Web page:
Manufacturers are also ideal to contact if a small part is broken that you can easily replace yourself, such as trekking pole tips, buckles or other clips, guy lines, etc. Most of them sell or provide these replacement pieces.

Speaking of professional level maintenance, some repairs beyond sewing to consider before replacing a damaged item include re-waterproofing, re-laminating, cobbling, and professional cleaning. Some of these things can also be done at home if you have the right products and skills to do so.

The company Nikwax sells a variety of waterproofing and technical detergents, including down wash. If you have the time, skills, and desire to do so, you can fairly easily re-waterproof jackets, tents, and pants, etc. If it’s the seams that are leaking, you’ll need to purchase some gear repair tape designed for the purpose. If the entire thing is delaminating, it can’t be revived (but don’t throw it away yet!). Alternatively, there are companies who can do these processes for you.

Most down bags and garments will last an exceptionally long time; however, body oils and dirt that work their way into the feathers will degrade loft and insulative properties. Quite often the item isn’t worn out, it’s simply in need of a thorough cleaning.

With a front-loading washing machine and down detergent, you can also revive your sleeping bags, jackets, etc. rather than purchasing new. Most down bags and garments will last an exceptionally long time; however, body oils and dirt that work their way into the feathers will degrade loft and insulative properties. Quite often the item isn’t worn out, it’s simply in need of a thorough cleaning. Washing down is very time consuming and may require several times through the wash. Therefore, if you have to go to the laundromat to do so, it’s probably in your best interest to send it to a professional. If you don’t rinse the item thoroughly or tear baffles, you’ll actually do more harm than good. Luckily, down does not need to be laundered often, only when performance is being impacted.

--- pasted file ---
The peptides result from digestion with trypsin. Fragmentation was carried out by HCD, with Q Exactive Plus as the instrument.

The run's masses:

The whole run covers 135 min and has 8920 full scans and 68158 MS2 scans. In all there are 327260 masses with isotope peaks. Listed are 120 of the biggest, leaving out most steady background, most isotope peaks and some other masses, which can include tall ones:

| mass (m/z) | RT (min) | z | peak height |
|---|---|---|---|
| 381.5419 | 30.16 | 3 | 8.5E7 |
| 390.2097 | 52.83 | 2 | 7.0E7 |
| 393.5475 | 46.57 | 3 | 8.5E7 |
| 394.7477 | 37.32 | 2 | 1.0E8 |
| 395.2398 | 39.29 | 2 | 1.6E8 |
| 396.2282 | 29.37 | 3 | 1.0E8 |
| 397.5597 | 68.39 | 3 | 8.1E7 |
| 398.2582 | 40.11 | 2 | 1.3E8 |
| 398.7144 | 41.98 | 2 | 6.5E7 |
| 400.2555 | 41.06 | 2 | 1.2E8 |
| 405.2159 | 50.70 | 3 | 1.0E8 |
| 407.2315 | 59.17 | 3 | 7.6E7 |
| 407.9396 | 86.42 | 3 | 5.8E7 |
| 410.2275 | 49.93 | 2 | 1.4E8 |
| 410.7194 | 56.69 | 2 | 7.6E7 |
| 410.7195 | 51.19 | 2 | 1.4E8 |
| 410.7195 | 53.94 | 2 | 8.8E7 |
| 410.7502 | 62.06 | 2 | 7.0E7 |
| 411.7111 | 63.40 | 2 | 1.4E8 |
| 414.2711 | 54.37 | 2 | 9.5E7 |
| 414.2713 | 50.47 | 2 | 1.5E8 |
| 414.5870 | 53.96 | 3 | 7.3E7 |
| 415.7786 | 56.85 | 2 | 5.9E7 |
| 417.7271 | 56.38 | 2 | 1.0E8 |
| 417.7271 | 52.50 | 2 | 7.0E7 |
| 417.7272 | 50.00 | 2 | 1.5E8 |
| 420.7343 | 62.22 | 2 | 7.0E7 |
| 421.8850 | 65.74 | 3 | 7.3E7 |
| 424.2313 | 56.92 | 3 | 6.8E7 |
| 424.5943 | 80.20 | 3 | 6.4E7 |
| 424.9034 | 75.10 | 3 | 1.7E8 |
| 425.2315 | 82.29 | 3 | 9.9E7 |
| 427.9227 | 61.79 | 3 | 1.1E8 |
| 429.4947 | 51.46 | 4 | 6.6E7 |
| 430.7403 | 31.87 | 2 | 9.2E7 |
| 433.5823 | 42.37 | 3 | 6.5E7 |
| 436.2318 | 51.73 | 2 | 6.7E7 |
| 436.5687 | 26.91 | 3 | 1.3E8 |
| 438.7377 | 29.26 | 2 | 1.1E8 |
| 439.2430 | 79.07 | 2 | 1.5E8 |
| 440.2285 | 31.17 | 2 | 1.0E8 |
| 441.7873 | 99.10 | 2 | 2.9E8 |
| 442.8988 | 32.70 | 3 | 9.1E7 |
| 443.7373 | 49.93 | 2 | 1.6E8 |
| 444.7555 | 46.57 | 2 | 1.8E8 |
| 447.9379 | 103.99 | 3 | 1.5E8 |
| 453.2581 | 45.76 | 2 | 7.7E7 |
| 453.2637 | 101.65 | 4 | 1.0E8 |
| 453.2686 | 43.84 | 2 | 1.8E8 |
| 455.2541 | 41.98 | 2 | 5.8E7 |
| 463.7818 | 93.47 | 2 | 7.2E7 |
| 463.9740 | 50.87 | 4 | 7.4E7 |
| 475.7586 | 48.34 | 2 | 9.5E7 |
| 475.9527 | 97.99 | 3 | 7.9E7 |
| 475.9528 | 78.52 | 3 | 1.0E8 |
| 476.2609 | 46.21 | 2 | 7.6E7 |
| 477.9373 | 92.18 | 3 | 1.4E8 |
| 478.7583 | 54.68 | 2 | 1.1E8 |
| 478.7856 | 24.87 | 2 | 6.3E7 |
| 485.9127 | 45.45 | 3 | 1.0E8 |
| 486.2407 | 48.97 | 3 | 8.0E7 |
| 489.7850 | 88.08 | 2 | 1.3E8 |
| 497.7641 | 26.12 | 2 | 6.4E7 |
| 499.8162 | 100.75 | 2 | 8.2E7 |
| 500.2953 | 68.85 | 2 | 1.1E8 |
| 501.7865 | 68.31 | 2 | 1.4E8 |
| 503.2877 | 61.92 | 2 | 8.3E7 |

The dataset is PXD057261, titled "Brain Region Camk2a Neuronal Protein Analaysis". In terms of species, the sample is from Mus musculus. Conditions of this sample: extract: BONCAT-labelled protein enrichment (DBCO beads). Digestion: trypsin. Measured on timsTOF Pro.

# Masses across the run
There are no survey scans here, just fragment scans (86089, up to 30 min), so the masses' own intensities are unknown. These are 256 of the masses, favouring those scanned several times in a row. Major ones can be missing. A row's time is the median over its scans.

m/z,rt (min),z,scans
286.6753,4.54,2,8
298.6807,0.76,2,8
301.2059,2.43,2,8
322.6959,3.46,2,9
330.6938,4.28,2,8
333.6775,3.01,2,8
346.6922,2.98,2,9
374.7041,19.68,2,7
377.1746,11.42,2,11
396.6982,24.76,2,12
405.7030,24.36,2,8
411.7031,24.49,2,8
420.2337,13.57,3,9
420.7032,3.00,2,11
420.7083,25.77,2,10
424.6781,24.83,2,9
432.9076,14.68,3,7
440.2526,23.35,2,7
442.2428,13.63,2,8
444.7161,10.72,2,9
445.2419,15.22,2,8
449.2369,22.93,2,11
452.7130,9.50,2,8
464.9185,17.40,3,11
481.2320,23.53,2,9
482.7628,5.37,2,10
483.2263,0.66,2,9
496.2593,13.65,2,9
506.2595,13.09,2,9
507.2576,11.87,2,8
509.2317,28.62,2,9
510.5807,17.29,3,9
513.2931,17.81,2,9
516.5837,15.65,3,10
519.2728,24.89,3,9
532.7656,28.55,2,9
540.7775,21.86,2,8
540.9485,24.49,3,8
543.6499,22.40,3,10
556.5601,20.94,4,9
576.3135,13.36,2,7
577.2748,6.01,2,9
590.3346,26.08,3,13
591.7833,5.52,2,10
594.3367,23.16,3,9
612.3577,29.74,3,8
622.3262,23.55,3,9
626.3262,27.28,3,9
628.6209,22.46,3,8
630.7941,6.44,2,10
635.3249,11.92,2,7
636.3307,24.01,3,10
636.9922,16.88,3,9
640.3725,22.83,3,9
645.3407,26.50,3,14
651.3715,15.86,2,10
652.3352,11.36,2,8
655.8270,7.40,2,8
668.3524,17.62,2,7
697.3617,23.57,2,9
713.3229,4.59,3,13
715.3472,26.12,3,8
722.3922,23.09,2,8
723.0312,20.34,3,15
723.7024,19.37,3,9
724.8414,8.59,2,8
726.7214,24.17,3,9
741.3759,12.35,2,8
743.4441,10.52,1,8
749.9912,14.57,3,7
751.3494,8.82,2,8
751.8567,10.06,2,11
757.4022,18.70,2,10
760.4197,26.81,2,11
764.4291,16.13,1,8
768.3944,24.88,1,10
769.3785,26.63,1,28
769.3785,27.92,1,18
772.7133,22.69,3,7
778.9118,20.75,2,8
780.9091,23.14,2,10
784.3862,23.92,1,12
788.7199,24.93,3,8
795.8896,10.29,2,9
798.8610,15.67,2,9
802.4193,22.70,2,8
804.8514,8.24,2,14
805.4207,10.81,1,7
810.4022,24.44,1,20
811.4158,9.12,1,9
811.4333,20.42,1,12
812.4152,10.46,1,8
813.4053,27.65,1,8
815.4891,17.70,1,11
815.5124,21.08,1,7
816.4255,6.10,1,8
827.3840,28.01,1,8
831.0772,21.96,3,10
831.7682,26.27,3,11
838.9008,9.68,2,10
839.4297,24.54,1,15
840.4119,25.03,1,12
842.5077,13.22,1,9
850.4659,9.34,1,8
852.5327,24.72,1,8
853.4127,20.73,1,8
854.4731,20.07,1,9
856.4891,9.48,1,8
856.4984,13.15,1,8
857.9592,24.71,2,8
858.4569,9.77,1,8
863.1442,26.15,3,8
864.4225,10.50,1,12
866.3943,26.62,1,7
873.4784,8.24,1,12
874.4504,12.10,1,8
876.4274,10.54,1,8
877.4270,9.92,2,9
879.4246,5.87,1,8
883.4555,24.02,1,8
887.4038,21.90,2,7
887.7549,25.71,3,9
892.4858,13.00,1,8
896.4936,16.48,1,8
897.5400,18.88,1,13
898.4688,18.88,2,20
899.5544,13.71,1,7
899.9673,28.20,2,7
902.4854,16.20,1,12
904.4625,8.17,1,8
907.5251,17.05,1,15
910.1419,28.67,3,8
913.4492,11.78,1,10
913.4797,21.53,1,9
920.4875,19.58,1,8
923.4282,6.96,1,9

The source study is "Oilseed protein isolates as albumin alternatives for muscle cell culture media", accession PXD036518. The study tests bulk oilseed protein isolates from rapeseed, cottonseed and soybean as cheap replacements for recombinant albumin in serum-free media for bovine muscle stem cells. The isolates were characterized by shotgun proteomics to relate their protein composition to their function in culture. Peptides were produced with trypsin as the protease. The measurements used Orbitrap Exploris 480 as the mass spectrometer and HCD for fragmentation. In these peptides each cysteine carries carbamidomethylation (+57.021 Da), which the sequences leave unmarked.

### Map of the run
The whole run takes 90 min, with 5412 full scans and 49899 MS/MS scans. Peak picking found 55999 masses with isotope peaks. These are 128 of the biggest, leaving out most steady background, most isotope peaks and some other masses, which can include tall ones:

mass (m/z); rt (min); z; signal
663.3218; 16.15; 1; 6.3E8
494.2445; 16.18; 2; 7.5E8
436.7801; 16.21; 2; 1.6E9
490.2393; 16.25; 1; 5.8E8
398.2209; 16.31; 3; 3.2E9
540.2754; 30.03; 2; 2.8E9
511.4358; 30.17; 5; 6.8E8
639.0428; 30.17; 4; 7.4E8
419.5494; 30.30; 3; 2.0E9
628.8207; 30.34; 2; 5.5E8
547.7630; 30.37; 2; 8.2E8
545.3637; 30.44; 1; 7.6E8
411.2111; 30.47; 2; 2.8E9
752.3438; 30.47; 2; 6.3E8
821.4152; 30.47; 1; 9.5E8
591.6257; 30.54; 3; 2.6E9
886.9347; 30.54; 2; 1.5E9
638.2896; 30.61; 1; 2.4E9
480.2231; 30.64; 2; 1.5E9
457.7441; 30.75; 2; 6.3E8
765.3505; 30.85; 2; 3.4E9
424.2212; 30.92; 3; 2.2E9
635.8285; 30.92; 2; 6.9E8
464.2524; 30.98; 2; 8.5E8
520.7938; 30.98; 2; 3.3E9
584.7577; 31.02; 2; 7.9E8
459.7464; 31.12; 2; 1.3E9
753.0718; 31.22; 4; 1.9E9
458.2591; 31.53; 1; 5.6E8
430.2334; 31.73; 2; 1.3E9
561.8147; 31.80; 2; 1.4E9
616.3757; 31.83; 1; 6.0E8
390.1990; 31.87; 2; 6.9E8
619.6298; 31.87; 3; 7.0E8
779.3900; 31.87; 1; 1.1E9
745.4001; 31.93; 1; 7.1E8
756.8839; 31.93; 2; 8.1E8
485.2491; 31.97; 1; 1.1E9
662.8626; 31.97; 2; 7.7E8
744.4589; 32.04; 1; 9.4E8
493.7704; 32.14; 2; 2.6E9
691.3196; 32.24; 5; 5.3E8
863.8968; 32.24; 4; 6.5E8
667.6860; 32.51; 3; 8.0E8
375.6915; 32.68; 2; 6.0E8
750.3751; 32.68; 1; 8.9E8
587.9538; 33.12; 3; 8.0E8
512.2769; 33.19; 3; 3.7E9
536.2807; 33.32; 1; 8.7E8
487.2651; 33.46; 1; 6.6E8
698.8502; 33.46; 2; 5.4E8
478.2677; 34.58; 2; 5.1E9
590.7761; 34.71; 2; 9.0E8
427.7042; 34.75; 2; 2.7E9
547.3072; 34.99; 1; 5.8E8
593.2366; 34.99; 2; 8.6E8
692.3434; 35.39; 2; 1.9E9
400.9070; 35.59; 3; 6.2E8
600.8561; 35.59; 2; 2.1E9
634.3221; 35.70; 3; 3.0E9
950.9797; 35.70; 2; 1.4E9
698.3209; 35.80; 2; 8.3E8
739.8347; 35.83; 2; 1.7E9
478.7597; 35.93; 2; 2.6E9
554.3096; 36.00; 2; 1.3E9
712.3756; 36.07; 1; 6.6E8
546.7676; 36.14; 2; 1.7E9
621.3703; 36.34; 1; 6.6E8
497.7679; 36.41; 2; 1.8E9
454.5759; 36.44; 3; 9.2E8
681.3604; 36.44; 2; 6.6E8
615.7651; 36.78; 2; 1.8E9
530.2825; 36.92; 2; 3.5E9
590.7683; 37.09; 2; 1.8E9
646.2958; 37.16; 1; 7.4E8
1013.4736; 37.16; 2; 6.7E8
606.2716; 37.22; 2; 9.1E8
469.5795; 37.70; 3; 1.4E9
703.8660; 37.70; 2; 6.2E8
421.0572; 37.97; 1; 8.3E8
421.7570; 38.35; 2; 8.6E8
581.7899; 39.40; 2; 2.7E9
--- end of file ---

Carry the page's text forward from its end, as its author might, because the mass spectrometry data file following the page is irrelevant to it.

All of these fabric techniques can be used on garments, tents, packs, and other fabric-based gear items. Be certain that if you’re stitching on a waterproof item, such as repairing a guy line on a tent, that you aren’t compromising the waterproofing. Applying seam seal over your stiches can solve that problem. Gear repair tape such as Gear Aid is a fantastic multipurpose repair item for fabric, as well. I always carry this in the field for emergency repairs to fabric items such as tents and clothing.

While many of us hike in trail running shoes, those that use boots can often extend the life of them by visiting a cobbler to have them resoled. This can double or triple the life of your boots.

Another tip for prolonging the longevity of your gear is to store your water bladders in the freezer to avoid mold issues. Especially if they use hoses and bite valves, mold is frequently the reason for tossing otherwise functional bladders.

Don’t be afraid to get creative with your repairs as well! A couple of tips that fall somewhere between repair and repurpose are to cut the damaged lower legs off of a pair of pants or tights and continuing to use them as shorts or capris (you’ll need to hem them or use fray check to keep the new edge from raveling). Wear that worn out rain jacket from above as a windshirt. And, until you swap your whole wardrobe to alpaca and natural fibers, cut the sleeves out of stinky synthetic shirts, converting them to tank tops (again hemming any seams you might have cut through). You might be amazed to realize that the stench in the polyester was located only in the pits!

In the next installment of this post series, I’ll be talking about ways to repurpose gear items when they can no longer be used for their intended purpose. Until then, hang on to all those unrepairables!

~

Heather Anderson is a National Geographic Adventurer of the Year, three-time Triple Crown thru-hiker, and professional speaker whose mission is to inspire others to “Dream Big, Be Courageous.” She is also the author of two hiking memoirs Thirst: 2600 Miles to Home and Mud, Rocks, Blazes: Letting Go on the Appalachian Trail and a preparatory guide to long-distance hiking Adventure Ready. Find her on Instagram @AnishHikes or her website Anishhikes.wordpress.com.